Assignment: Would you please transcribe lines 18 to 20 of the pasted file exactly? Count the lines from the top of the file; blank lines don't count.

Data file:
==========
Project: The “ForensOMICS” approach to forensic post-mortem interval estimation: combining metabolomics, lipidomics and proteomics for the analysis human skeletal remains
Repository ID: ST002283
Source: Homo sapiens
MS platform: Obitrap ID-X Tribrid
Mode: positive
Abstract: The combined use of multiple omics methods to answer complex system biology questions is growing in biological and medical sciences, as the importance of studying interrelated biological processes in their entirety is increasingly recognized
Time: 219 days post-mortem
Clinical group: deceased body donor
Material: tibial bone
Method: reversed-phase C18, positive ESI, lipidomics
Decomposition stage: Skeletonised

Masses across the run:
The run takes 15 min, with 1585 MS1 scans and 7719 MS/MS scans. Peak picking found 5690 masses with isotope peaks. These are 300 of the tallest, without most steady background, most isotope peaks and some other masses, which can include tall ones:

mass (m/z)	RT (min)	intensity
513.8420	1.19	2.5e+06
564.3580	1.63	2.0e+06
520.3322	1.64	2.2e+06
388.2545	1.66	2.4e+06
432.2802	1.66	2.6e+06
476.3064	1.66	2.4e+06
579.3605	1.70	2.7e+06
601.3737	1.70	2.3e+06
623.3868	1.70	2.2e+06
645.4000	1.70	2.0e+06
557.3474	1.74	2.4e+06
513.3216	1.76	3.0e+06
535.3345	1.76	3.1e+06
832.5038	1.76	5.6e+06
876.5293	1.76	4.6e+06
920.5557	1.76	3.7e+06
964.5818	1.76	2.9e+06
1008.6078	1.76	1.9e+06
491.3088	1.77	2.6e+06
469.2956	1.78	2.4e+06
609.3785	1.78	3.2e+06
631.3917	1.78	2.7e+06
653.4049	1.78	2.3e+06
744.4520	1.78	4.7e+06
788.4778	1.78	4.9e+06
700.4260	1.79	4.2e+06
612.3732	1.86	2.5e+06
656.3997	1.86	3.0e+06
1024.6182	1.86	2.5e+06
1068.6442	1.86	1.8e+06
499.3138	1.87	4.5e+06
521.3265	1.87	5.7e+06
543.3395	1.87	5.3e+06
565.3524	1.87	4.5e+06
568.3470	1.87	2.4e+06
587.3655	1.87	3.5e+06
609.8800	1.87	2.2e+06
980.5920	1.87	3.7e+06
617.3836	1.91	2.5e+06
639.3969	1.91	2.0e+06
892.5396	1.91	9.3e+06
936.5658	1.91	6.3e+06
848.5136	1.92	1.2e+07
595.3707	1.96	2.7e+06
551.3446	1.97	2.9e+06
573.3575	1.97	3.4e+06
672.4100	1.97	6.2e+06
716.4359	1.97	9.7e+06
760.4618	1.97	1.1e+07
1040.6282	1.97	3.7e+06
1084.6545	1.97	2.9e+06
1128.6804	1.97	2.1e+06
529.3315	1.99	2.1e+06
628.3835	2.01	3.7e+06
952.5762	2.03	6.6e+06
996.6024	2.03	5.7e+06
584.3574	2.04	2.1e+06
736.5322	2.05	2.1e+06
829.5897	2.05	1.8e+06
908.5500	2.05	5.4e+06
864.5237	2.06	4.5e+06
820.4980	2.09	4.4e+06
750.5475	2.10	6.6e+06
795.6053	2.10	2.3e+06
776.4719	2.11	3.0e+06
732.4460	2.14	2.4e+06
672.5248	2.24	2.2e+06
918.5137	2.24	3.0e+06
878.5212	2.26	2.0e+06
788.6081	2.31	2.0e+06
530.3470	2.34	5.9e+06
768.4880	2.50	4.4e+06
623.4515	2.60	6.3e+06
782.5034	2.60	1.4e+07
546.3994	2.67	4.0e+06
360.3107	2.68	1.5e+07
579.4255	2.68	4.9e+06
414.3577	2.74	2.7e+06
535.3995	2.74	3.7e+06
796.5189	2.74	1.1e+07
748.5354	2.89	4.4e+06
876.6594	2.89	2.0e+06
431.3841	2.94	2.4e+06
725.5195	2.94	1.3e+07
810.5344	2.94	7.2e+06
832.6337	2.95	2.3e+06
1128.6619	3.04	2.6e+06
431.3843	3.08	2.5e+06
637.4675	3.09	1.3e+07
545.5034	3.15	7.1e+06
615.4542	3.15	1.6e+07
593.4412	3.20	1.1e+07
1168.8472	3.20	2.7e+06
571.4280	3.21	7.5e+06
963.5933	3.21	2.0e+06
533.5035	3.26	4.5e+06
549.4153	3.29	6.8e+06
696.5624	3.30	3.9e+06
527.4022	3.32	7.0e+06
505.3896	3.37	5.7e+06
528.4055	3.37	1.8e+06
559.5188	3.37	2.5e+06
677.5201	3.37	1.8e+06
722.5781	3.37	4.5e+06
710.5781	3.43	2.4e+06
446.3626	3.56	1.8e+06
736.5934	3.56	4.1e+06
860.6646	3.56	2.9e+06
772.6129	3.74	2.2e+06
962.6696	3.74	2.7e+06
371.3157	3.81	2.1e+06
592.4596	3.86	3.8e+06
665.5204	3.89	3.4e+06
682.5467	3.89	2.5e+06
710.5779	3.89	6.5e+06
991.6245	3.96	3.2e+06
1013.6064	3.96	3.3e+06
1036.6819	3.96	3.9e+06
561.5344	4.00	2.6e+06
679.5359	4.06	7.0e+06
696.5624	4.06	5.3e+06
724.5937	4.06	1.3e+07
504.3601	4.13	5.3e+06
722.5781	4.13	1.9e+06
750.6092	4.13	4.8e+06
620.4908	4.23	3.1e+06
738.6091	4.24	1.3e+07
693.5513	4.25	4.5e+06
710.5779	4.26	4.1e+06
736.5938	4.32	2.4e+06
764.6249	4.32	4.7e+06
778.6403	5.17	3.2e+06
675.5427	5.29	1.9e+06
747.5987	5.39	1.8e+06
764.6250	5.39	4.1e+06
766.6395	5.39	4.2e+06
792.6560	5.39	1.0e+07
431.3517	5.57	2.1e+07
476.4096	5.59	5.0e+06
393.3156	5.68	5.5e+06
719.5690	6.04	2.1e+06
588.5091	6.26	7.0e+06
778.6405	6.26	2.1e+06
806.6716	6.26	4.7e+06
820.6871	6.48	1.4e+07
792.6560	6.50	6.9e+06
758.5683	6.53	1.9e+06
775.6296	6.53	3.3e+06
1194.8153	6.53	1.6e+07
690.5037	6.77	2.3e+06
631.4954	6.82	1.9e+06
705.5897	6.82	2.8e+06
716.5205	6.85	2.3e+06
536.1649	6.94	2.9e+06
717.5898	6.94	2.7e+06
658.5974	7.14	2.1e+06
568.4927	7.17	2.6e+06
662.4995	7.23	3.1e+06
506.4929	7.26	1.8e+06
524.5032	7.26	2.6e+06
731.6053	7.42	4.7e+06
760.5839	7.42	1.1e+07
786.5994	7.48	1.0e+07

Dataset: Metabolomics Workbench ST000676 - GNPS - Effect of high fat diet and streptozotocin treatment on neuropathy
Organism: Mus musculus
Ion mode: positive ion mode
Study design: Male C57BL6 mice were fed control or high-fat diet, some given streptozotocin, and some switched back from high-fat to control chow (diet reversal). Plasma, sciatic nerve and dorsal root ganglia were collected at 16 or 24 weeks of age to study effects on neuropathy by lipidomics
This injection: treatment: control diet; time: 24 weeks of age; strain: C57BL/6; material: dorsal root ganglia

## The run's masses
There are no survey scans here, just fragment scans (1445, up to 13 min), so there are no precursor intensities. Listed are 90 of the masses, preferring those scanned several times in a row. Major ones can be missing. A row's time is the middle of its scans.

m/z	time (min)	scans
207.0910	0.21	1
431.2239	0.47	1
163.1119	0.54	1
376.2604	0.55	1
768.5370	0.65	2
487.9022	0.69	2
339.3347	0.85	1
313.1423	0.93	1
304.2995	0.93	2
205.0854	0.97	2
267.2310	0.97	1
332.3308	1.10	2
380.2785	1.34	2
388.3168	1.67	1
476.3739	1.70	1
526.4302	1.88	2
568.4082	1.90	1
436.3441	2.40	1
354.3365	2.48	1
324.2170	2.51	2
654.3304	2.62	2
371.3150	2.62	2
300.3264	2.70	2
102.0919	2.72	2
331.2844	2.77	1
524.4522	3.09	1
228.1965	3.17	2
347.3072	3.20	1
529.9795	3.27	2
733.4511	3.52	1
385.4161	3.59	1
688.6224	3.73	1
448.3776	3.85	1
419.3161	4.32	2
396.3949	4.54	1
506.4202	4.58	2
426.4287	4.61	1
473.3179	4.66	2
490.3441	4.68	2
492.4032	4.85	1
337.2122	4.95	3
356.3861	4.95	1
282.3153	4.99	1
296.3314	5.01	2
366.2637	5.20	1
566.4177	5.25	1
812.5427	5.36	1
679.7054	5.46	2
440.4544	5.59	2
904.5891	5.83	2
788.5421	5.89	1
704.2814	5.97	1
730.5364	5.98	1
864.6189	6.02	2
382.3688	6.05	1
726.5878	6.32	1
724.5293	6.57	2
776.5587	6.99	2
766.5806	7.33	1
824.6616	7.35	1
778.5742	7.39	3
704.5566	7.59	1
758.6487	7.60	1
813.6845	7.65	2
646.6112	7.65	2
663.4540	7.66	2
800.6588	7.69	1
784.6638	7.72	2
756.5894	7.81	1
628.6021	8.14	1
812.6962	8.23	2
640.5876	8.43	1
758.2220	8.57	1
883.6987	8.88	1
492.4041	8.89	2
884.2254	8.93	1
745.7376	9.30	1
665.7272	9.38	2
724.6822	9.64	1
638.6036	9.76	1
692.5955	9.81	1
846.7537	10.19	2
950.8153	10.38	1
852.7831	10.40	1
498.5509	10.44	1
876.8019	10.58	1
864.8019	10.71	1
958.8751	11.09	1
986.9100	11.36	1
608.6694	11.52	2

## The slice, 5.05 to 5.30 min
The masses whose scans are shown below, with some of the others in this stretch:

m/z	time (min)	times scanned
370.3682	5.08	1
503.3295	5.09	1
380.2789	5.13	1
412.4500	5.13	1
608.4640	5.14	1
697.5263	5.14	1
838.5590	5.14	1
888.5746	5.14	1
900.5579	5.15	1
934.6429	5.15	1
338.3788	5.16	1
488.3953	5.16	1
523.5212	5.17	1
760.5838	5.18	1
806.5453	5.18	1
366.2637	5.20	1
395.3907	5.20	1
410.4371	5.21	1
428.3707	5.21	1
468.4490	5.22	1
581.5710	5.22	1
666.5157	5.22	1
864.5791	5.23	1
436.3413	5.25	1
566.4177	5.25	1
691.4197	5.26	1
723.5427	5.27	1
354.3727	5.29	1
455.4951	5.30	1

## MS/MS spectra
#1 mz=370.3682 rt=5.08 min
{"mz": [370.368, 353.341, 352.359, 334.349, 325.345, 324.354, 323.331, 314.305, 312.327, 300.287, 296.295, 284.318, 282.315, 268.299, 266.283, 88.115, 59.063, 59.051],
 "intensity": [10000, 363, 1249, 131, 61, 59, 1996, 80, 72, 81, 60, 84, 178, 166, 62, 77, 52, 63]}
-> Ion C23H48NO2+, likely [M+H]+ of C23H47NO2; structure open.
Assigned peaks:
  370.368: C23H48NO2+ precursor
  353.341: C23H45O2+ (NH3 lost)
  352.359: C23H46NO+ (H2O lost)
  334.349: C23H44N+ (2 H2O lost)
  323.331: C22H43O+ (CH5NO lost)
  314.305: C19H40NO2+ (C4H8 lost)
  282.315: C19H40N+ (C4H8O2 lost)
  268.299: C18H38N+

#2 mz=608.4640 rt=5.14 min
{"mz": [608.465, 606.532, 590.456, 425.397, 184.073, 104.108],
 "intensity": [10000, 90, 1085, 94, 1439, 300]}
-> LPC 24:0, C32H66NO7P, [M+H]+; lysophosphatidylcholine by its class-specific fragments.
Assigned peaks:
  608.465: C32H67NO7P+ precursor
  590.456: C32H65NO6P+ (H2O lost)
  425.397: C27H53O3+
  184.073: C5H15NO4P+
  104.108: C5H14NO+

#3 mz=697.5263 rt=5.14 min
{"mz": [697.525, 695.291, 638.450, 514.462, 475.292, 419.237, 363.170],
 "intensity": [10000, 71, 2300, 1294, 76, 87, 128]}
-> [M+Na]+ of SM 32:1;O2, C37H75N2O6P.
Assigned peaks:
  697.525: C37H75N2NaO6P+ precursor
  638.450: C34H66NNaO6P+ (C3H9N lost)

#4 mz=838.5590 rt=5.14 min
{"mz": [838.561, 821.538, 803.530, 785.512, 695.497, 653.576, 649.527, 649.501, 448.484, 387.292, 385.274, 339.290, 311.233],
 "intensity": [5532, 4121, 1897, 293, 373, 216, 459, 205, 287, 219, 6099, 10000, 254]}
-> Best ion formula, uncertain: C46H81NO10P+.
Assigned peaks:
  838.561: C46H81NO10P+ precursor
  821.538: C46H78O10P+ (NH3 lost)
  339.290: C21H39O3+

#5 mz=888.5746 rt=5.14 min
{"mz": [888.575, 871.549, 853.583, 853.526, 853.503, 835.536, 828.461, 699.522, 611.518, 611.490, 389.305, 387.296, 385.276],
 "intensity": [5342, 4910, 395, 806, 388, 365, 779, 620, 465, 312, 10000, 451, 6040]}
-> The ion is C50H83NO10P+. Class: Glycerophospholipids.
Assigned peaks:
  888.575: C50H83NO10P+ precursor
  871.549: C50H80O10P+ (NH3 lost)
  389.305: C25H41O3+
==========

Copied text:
388.2545	1.66	2.4e+06
432.2802	1.66	2.6e+06
476.3064	1.66	2.4e+06